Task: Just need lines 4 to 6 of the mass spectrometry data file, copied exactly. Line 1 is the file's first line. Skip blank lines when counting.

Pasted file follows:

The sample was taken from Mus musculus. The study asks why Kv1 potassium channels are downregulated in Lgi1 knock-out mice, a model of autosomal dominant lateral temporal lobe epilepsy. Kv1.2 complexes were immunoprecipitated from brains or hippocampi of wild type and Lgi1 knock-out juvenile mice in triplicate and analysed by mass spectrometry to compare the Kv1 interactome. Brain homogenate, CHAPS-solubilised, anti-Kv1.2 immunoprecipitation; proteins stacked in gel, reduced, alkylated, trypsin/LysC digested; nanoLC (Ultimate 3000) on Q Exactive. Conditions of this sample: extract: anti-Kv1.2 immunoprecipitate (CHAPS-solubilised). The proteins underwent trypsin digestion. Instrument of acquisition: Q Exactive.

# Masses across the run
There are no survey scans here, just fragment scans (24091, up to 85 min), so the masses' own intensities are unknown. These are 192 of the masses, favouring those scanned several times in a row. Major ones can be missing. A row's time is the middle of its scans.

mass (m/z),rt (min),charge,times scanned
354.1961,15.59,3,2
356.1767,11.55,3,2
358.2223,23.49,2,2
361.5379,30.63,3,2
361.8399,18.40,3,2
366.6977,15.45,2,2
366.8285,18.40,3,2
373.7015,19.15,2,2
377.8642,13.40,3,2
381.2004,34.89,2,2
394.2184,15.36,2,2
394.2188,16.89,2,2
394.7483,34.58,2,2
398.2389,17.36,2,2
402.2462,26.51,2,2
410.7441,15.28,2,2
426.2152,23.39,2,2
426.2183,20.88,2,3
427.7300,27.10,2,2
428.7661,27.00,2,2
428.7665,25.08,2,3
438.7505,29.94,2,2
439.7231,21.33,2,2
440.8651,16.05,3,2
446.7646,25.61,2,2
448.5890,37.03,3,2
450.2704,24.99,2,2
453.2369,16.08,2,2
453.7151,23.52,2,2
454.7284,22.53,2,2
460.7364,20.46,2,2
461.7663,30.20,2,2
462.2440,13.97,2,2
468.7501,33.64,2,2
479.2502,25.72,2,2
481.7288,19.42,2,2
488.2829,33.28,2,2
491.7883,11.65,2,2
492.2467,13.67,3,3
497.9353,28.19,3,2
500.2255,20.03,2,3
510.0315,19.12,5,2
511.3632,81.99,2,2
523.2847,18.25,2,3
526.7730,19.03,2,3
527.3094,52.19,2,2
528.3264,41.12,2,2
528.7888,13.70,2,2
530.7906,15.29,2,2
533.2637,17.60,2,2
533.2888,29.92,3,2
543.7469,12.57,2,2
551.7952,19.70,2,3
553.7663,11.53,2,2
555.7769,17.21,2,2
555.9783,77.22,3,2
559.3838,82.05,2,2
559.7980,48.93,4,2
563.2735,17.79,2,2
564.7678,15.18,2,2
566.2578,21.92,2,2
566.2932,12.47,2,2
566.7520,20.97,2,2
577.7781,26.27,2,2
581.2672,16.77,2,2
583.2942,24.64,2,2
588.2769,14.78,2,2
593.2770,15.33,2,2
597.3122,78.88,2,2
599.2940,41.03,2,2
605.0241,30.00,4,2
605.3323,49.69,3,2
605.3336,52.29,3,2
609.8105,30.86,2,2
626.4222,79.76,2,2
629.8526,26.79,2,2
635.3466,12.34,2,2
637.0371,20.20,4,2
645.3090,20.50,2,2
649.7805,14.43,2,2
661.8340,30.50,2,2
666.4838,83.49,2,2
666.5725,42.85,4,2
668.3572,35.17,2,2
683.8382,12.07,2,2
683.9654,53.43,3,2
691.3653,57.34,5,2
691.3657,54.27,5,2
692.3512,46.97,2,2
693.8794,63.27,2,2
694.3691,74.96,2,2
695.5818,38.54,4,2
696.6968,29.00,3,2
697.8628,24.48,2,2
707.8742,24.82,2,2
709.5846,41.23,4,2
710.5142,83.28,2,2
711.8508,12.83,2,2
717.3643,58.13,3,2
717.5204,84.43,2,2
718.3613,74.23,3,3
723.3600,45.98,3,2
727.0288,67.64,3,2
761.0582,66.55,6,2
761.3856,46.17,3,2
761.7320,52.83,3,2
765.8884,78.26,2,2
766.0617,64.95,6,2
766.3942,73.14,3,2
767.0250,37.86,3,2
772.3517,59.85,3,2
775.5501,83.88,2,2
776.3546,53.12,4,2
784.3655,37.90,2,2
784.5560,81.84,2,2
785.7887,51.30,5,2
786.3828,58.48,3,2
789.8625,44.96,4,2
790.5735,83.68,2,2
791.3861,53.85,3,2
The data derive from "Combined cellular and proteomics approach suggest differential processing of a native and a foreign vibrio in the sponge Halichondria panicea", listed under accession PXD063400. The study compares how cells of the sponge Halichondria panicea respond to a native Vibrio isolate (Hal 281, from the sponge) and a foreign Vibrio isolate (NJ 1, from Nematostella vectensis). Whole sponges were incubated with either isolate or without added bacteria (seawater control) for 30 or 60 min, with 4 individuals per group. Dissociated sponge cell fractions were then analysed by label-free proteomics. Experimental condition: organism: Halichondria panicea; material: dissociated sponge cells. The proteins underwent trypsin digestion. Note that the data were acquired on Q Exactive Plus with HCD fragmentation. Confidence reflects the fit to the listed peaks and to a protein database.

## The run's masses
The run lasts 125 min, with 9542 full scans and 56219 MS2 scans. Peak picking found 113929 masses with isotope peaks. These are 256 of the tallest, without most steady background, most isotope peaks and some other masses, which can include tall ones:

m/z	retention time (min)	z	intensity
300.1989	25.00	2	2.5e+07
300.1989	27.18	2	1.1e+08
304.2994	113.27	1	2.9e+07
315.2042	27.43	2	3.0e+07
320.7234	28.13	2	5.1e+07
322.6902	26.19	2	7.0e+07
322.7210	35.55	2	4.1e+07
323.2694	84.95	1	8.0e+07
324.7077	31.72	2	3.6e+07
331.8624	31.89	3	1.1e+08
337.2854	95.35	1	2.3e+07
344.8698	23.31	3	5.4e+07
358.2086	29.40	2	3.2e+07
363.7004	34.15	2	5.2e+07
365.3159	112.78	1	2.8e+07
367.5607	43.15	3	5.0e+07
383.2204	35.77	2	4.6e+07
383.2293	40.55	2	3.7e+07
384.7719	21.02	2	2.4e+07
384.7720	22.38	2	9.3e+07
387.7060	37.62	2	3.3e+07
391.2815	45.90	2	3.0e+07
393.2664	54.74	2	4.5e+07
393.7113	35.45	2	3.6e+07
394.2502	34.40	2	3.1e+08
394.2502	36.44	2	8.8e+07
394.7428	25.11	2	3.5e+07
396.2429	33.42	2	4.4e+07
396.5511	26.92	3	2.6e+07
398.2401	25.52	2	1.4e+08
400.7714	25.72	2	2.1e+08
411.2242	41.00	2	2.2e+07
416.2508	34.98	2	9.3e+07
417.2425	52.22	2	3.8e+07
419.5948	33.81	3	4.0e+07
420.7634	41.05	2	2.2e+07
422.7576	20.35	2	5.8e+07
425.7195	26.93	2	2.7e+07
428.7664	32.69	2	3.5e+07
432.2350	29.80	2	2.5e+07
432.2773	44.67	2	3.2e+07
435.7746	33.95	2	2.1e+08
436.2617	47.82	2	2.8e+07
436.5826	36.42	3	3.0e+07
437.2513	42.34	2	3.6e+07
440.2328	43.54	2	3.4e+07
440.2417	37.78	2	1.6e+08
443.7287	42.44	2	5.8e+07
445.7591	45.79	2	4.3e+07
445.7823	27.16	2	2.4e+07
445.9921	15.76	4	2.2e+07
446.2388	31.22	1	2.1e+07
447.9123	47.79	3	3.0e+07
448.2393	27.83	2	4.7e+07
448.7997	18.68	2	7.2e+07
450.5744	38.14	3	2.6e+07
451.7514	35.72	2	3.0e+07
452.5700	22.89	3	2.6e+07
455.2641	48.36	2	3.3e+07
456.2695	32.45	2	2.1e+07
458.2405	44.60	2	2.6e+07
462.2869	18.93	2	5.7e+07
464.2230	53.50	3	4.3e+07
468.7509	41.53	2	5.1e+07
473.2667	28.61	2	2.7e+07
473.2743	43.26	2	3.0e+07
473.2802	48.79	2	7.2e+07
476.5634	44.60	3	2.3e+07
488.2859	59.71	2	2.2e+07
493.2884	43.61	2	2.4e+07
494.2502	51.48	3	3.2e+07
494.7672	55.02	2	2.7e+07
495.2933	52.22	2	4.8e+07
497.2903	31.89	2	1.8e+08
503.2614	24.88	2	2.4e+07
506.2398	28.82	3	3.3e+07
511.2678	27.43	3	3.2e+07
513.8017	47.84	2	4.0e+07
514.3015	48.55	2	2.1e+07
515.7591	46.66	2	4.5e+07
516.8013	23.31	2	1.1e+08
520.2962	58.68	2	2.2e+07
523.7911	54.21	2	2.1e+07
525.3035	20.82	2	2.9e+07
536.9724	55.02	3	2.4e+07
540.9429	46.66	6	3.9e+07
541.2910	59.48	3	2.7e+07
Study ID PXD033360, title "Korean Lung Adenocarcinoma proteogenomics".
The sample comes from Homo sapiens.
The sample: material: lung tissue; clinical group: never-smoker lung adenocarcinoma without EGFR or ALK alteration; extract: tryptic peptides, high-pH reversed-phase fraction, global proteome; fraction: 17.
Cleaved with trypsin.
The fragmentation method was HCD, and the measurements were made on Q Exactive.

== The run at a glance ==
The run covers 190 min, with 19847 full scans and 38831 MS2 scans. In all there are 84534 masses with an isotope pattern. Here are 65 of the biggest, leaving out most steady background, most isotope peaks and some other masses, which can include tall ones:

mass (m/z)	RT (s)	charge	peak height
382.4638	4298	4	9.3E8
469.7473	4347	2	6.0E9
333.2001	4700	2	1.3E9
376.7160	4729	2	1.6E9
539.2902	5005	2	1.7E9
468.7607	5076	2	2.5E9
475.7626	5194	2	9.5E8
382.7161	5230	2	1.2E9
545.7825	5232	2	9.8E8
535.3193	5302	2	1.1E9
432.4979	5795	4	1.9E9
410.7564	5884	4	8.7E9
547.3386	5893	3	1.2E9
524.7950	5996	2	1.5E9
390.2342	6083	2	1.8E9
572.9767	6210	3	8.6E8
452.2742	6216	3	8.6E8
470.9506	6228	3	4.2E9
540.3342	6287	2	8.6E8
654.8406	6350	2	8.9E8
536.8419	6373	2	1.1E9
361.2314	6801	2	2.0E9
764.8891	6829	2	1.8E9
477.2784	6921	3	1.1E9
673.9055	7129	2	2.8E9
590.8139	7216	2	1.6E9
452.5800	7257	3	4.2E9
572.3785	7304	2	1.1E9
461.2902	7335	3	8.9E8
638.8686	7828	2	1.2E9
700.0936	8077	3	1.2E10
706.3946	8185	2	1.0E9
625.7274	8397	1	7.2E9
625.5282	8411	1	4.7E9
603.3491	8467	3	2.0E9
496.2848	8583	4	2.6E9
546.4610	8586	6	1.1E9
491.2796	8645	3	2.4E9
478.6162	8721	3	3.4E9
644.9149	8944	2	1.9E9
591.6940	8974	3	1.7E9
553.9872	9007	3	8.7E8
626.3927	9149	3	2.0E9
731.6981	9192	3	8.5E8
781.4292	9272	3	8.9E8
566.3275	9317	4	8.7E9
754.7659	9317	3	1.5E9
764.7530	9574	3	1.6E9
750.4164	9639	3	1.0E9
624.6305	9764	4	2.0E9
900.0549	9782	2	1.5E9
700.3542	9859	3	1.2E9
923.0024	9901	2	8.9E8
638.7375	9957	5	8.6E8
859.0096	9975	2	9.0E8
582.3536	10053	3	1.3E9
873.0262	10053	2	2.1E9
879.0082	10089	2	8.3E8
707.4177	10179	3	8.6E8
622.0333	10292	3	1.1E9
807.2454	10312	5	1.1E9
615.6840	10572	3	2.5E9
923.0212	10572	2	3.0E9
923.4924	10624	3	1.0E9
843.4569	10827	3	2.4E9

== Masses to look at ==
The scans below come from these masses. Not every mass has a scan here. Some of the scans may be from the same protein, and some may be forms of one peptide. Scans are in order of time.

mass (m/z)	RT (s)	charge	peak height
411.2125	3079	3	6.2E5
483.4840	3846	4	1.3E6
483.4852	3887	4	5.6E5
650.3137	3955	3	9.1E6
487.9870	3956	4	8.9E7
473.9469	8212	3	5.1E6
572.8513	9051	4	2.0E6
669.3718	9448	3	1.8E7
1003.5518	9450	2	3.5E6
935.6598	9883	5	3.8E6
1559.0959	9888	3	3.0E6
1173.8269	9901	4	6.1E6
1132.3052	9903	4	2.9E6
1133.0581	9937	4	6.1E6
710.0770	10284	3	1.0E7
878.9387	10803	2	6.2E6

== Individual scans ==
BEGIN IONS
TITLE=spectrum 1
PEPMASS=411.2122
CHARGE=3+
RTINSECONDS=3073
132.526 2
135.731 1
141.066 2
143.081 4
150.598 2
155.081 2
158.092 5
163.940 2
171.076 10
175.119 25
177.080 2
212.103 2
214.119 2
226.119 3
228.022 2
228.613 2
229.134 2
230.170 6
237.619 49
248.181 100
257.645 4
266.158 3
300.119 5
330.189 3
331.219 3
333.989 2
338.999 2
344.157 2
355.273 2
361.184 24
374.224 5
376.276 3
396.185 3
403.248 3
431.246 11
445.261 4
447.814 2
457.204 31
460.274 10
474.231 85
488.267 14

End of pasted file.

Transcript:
mass (m/z),rt (min),charge,times scanned
354.1961,15.59,3,2
356.1767,11.55,3,2